Average growth in forced expiratory volume in 1 second (FEV1) in school-age girls (open circles) and boys (closed circles) during an 8-year period, plotted against average NO2. Each dot represents a separate community. As background NO2 increases in communities, the rate of growth in FEV1 decreases. A similar effect was observed for background PM. Adapted with permission from Gauderman, et al. Graphic: Massachusetts Medical Society

By Damian Carrington
4 August 2017

(The Guardian) – Cars must be driven out of cities to tackle the UK’s air pollution crisis, not just replaced with electric vehicles, according to the UK government’s top adviser.

Prof Frank Kelly said that while electric vehicles emit no exhaust fumes, they still produce large amounts of tiny pollution particles from brake and tyre dust, for which the government already accepts there is no safe limit.

Toxic air causes 40,000 early deaths a year in the UK, and the environment secretary, Michael Gove, recently announced that the sale of new diesel and petrol cars will be banned from 2040, with only electric vehicles available after that. But faced with rising anger from some motorists, the plan made the use of charges to deter dirty diesel cars from polluted areas a measure of last resort only.

Kelly’s intervention heightens the government’s dilemma between protecting public health and avoiding politically difficult charges or bans on urban motorists. “The government’s plan does not go nearly far enough,” said Kelly, professor of environmental health at King’s College London and chair of the Committee on the Medical Effects of Air Pollutants, official expert advisers to the government. “Our cities need fewer cars, not just cleaner cars.”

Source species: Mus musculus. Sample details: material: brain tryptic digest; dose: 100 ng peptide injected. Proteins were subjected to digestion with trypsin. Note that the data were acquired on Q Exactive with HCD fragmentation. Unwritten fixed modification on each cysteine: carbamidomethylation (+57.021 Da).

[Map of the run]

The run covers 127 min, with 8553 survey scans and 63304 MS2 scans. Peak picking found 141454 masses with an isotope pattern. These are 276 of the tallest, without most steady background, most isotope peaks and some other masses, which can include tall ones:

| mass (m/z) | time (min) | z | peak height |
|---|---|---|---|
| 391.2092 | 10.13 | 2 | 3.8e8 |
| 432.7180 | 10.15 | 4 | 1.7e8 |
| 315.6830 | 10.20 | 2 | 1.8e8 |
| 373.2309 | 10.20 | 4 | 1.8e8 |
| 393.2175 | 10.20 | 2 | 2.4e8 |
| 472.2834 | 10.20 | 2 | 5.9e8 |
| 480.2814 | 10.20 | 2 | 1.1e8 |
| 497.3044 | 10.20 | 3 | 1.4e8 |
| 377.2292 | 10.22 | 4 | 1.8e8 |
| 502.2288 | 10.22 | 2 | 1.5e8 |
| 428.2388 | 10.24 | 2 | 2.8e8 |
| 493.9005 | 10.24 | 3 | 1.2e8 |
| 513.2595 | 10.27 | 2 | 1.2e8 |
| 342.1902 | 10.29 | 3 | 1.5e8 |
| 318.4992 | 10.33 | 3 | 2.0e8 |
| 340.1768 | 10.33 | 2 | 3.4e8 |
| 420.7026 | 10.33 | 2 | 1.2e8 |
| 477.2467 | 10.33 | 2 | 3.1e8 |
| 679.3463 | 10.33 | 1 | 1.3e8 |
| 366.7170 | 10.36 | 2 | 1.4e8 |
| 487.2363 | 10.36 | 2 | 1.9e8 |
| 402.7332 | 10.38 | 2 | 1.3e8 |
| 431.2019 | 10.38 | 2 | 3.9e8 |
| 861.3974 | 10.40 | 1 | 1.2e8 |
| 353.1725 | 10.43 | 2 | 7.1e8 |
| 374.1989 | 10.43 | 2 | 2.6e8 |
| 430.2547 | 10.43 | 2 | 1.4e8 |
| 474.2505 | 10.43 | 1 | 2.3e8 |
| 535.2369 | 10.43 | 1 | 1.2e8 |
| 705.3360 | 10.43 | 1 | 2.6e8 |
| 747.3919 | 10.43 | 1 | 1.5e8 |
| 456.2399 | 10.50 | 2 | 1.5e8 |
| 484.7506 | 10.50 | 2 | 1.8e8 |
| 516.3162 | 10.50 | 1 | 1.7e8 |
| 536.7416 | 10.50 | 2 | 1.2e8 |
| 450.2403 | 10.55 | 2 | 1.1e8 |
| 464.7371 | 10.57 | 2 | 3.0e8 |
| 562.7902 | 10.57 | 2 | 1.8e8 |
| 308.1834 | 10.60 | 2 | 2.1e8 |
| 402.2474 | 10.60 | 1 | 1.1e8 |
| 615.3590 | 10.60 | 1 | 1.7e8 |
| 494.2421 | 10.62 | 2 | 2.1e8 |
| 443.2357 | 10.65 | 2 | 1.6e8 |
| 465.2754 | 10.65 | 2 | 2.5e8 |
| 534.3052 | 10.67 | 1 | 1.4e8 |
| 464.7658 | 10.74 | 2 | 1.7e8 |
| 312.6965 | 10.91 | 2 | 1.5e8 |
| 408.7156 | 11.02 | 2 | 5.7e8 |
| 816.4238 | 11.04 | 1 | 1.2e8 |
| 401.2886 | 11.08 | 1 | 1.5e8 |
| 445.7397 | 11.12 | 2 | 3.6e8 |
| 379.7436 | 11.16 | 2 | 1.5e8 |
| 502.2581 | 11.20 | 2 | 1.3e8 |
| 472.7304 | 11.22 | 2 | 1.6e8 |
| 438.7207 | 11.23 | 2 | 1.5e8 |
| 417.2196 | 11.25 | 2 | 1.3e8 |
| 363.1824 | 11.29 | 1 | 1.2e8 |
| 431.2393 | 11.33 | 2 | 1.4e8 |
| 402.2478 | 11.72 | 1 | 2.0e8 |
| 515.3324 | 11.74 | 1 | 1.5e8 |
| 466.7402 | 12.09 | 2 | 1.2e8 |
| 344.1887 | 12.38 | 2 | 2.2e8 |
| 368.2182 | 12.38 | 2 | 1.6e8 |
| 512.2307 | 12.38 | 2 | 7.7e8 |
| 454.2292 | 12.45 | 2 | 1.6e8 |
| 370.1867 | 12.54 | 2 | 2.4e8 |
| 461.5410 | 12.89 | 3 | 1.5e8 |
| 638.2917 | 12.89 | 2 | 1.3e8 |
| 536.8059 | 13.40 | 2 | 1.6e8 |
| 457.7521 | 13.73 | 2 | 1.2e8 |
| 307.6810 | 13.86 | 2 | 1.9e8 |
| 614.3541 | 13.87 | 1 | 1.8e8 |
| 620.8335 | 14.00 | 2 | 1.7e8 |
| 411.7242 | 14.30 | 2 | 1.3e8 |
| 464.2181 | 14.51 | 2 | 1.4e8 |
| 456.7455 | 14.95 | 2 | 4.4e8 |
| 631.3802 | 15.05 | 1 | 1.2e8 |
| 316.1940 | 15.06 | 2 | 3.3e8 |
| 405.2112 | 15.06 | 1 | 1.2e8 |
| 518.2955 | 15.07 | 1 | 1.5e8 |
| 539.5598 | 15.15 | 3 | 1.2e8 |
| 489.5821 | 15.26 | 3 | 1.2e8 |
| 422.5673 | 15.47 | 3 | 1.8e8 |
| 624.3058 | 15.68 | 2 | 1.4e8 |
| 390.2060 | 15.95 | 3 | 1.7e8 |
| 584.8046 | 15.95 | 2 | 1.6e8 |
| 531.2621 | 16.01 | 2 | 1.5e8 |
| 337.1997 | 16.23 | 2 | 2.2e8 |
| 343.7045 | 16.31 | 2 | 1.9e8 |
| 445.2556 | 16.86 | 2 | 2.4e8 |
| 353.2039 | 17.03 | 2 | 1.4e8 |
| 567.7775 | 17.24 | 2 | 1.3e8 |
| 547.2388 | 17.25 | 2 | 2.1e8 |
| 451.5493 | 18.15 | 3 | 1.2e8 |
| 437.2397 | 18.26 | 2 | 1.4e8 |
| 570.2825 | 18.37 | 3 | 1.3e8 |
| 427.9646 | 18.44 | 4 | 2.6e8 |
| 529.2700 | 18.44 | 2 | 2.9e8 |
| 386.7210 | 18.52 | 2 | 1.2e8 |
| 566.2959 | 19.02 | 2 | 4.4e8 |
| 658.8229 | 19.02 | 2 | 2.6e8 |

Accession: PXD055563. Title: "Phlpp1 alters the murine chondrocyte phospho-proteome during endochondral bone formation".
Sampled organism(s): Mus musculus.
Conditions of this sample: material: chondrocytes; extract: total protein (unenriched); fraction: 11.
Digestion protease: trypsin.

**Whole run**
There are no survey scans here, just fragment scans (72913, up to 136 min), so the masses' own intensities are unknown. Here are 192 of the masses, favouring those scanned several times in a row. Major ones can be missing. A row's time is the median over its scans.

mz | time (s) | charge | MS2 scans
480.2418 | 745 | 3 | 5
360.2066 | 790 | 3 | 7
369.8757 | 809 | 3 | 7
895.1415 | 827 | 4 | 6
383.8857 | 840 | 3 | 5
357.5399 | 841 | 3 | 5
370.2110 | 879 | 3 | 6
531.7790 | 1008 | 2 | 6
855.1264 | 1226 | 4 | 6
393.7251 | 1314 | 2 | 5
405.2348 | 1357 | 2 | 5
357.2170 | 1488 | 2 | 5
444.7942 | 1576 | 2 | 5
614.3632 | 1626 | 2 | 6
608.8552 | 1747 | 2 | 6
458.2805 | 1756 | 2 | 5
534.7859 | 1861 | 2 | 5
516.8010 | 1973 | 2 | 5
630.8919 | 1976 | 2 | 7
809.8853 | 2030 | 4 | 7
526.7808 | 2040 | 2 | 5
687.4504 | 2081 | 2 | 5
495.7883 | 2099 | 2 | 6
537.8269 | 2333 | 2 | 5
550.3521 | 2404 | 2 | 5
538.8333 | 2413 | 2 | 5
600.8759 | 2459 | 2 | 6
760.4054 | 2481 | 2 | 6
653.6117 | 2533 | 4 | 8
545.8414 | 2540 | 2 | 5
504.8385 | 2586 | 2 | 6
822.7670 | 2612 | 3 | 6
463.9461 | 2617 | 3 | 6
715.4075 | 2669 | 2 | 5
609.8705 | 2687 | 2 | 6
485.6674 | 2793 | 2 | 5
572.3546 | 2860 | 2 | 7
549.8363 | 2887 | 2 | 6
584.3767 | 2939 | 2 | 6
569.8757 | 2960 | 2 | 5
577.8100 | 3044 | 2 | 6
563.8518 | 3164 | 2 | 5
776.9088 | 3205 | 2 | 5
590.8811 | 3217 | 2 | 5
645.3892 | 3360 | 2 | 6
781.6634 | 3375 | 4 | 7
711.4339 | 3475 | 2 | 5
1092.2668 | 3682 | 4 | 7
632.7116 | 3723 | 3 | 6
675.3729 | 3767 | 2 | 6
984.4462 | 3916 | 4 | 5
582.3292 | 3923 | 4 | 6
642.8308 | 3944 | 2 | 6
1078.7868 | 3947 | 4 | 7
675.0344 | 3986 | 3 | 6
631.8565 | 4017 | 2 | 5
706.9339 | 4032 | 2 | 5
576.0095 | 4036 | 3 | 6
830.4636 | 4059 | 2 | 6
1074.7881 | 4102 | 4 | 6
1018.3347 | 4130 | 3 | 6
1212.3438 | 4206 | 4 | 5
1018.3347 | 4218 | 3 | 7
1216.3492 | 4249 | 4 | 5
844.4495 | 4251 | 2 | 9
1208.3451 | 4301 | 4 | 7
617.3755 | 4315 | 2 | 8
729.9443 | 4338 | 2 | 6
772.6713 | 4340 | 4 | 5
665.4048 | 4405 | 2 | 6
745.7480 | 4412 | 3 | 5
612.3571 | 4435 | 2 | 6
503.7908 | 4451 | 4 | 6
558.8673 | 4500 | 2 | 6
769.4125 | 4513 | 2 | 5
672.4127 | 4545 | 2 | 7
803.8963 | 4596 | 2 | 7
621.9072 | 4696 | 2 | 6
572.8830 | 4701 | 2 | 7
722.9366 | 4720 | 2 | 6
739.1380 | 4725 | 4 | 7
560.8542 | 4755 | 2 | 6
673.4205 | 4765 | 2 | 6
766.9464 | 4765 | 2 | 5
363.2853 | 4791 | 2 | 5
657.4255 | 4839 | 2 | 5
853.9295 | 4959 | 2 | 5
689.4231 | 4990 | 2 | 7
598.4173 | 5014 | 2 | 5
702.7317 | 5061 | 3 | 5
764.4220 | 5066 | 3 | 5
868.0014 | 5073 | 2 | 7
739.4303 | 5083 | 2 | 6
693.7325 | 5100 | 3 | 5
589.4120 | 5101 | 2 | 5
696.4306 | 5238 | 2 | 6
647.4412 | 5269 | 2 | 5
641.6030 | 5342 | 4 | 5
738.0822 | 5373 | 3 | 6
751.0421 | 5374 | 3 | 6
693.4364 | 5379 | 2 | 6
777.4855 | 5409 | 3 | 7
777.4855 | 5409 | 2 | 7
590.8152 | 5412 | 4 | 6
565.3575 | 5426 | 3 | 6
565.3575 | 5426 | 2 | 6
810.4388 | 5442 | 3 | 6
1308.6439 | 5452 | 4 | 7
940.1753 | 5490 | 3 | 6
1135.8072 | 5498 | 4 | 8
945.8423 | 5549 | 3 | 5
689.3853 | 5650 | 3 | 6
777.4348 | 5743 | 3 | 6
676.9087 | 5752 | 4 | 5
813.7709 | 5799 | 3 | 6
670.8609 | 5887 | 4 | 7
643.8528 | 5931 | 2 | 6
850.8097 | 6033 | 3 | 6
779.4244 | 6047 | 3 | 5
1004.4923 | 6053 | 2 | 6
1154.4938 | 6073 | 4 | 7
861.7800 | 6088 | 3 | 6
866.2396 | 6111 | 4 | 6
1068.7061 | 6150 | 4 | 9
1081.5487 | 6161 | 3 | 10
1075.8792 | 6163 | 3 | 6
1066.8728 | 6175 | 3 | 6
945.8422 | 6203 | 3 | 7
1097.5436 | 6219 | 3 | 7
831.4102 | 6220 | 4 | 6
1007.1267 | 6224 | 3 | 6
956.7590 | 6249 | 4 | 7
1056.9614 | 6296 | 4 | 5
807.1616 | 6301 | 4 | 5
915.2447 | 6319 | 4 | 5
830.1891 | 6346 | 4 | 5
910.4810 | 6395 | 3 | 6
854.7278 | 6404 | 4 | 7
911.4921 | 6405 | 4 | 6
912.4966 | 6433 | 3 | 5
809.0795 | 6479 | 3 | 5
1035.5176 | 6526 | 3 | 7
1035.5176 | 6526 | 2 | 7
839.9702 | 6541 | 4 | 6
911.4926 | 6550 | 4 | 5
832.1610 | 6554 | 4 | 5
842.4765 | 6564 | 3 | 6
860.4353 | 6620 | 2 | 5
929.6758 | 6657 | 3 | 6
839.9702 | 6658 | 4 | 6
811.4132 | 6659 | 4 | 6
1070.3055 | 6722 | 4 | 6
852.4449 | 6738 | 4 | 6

Ministers were forced to produce an air pollution plan after being sued twice in the courts over illegal levels, but it was criticised as “woefully inadequate” and “lacking urgency” by city leaders and “inexcusable” by leading doctors. The government’s own research showed the fastest and most cost-effective measure to cut the nitrogen dioxide (NO2) pollution largely caused by diesel engines is to charge dirty cars to enter urban areas.

Electric vehicles emit no NO2 but do produce small particle pollution from the wear on brake discs and tyres and by throwing up dust from roads. A recent European commission research paper found that about half of all particulate matter comes from these sources. [more]

Electric cars are not the answer to air pollution, says top UK adviser


  1. Anonymous said...

    Electric cars are mined, manufactured, built, distributed and maintained by fossil fuels. The entire 'alternative energy' deception constantly tries to hide these facts. Alternative energy is still fossil fuel energy.  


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